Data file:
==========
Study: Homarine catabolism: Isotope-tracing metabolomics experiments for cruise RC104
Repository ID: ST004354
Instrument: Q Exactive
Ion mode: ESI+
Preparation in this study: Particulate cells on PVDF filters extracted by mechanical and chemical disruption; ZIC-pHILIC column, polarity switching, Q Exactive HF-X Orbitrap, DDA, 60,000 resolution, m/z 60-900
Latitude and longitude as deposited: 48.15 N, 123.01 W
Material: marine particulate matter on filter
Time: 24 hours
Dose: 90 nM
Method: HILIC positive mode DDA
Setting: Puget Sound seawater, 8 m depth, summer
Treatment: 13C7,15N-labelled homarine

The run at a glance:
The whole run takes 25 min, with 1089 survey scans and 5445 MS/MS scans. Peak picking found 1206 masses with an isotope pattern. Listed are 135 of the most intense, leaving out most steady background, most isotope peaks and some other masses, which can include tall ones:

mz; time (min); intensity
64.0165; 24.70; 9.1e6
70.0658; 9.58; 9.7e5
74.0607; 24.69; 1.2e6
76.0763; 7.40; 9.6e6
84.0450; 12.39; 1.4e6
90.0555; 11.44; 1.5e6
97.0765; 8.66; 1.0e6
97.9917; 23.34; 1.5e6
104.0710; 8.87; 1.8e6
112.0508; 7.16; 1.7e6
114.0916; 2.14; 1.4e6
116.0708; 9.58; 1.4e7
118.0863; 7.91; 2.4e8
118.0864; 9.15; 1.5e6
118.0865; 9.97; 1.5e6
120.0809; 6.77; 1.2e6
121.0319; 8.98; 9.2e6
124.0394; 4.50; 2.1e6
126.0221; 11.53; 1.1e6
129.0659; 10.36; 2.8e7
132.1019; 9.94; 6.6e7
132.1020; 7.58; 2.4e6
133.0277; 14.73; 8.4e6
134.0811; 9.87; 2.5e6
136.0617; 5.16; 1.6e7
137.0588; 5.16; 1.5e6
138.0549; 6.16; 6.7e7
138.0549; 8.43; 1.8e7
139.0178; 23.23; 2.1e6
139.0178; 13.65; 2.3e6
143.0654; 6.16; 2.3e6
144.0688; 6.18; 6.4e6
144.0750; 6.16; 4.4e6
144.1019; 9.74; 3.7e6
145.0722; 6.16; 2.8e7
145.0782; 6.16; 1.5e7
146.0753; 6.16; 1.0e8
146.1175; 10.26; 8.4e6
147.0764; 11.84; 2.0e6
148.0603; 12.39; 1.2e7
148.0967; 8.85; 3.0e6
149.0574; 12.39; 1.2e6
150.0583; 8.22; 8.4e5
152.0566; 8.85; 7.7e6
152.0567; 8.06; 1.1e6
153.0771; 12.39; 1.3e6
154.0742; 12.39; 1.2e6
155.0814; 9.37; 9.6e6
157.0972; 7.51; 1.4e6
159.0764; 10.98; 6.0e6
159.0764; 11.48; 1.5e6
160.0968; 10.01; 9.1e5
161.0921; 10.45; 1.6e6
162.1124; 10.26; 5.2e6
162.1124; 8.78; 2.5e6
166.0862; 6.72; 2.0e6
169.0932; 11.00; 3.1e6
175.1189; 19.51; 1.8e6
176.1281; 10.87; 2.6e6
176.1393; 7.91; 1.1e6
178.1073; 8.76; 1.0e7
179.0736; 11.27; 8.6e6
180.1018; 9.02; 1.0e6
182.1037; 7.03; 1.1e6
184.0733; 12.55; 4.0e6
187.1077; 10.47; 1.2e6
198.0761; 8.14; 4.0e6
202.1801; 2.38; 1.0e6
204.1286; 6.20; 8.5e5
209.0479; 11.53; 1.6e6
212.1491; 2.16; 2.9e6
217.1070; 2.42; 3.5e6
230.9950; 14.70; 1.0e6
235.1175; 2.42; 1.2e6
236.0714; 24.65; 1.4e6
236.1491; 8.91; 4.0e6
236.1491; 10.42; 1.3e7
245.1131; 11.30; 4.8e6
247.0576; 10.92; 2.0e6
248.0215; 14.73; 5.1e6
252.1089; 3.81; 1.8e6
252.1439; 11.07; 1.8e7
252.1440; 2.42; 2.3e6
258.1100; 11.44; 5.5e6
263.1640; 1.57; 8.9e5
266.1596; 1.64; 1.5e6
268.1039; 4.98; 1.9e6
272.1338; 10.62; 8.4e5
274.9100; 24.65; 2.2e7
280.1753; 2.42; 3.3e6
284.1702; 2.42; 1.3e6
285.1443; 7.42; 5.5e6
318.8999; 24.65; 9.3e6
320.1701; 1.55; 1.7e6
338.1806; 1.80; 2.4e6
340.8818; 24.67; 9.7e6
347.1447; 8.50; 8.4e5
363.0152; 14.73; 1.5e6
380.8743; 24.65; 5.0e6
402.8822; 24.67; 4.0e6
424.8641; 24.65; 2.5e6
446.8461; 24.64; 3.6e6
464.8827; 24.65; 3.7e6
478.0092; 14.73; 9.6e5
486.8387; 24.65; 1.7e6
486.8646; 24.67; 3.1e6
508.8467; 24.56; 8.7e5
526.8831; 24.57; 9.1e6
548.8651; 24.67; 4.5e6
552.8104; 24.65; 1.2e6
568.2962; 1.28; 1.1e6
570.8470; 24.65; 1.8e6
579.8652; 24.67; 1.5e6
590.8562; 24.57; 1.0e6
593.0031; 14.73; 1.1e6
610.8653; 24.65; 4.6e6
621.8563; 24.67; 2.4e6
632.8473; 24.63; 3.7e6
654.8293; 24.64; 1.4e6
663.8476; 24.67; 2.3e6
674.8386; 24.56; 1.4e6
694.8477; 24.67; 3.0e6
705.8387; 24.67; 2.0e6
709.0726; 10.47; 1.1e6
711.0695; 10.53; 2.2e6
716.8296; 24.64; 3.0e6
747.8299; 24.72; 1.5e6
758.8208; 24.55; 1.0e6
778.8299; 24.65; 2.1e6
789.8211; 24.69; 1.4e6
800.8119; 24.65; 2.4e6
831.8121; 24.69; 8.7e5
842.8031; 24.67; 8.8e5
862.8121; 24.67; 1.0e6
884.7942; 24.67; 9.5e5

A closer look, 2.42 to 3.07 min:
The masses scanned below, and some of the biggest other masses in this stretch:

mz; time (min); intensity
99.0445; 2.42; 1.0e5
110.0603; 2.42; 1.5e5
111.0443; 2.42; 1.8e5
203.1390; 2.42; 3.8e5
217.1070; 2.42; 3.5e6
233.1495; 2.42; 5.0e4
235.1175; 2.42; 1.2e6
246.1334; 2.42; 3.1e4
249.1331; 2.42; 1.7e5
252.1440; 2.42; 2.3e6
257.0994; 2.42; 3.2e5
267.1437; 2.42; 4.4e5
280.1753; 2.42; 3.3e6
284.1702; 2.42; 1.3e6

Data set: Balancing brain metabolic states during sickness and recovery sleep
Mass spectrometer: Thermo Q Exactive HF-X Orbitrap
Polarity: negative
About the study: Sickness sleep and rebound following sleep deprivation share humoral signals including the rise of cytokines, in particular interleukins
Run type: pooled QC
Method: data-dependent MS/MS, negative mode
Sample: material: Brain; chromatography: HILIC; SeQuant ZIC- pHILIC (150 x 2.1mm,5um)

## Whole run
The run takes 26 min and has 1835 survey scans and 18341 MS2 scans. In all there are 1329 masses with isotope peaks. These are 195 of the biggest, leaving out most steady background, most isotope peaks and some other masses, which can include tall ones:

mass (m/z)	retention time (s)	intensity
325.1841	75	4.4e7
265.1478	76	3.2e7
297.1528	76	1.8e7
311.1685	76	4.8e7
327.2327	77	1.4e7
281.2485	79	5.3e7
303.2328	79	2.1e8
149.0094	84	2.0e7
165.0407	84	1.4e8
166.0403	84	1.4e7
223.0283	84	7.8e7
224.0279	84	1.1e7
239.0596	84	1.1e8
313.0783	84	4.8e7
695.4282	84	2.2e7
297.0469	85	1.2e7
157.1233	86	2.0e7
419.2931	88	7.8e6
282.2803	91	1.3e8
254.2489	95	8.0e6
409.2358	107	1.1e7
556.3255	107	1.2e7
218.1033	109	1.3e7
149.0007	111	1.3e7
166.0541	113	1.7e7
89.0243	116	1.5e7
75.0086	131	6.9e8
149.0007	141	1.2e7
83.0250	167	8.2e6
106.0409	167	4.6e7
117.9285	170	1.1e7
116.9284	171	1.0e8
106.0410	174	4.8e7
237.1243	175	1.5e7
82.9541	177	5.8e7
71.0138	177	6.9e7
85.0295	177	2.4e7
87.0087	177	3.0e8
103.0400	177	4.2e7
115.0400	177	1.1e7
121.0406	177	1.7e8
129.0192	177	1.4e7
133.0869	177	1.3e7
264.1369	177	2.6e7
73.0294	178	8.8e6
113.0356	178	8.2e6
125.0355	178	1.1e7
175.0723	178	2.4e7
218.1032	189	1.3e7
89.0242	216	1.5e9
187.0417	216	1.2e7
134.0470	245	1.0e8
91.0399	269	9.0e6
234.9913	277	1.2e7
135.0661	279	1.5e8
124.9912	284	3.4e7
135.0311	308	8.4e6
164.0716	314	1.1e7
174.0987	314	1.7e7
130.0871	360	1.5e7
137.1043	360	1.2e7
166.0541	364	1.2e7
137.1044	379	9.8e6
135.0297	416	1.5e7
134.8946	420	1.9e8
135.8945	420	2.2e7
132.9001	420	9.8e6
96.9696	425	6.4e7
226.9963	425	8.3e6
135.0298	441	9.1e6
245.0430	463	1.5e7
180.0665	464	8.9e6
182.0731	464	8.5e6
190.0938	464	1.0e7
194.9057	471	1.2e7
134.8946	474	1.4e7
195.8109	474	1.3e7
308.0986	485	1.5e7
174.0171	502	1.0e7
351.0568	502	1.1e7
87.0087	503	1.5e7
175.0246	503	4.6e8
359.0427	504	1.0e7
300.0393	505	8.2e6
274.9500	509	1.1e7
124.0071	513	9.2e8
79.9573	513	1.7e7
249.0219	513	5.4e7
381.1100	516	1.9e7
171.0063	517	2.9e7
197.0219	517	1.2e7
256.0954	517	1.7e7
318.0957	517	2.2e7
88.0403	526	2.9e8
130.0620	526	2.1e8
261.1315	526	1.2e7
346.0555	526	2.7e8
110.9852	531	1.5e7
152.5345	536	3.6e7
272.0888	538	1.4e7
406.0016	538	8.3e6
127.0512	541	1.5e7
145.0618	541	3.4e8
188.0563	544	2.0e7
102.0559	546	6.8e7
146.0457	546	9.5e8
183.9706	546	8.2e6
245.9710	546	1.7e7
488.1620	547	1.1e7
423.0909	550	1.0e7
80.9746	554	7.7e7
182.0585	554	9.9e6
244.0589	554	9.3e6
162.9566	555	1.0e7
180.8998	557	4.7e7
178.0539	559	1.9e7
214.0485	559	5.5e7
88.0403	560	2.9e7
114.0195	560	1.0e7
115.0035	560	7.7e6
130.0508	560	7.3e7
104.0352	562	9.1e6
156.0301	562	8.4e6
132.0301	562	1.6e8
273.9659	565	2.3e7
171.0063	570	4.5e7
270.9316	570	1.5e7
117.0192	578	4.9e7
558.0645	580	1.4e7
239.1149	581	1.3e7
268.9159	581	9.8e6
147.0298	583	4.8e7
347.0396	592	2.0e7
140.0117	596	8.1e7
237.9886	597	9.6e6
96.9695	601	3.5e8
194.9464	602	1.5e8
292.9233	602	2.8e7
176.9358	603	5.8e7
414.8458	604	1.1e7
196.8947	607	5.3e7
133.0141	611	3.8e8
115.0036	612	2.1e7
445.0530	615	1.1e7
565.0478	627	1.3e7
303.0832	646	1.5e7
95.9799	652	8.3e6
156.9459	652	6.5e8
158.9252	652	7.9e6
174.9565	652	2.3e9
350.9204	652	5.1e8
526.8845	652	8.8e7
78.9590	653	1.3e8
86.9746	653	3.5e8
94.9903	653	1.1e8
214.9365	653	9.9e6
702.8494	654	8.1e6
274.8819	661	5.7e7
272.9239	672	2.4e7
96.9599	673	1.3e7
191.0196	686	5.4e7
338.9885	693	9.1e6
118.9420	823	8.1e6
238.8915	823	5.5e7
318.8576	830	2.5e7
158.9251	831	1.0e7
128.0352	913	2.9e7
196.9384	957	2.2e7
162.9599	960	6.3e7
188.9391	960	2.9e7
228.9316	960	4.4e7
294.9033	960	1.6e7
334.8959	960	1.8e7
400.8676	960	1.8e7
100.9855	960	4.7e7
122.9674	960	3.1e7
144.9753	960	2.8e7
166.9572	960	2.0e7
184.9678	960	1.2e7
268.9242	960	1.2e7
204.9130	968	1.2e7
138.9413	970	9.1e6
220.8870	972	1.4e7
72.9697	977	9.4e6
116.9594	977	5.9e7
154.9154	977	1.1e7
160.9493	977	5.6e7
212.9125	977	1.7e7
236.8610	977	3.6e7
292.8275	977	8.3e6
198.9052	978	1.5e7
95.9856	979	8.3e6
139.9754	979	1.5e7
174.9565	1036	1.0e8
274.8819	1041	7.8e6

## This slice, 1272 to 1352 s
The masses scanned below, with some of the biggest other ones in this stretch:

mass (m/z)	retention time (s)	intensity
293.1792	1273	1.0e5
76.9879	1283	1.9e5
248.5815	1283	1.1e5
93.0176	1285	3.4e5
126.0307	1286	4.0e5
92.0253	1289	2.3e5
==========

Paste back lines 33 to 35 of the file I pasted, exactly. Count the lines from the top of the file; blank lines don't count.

124.0394; 4.50; 2.1e6
126.0221; 11.53; 1.1e6
129.0659; 10.36; 2.8e7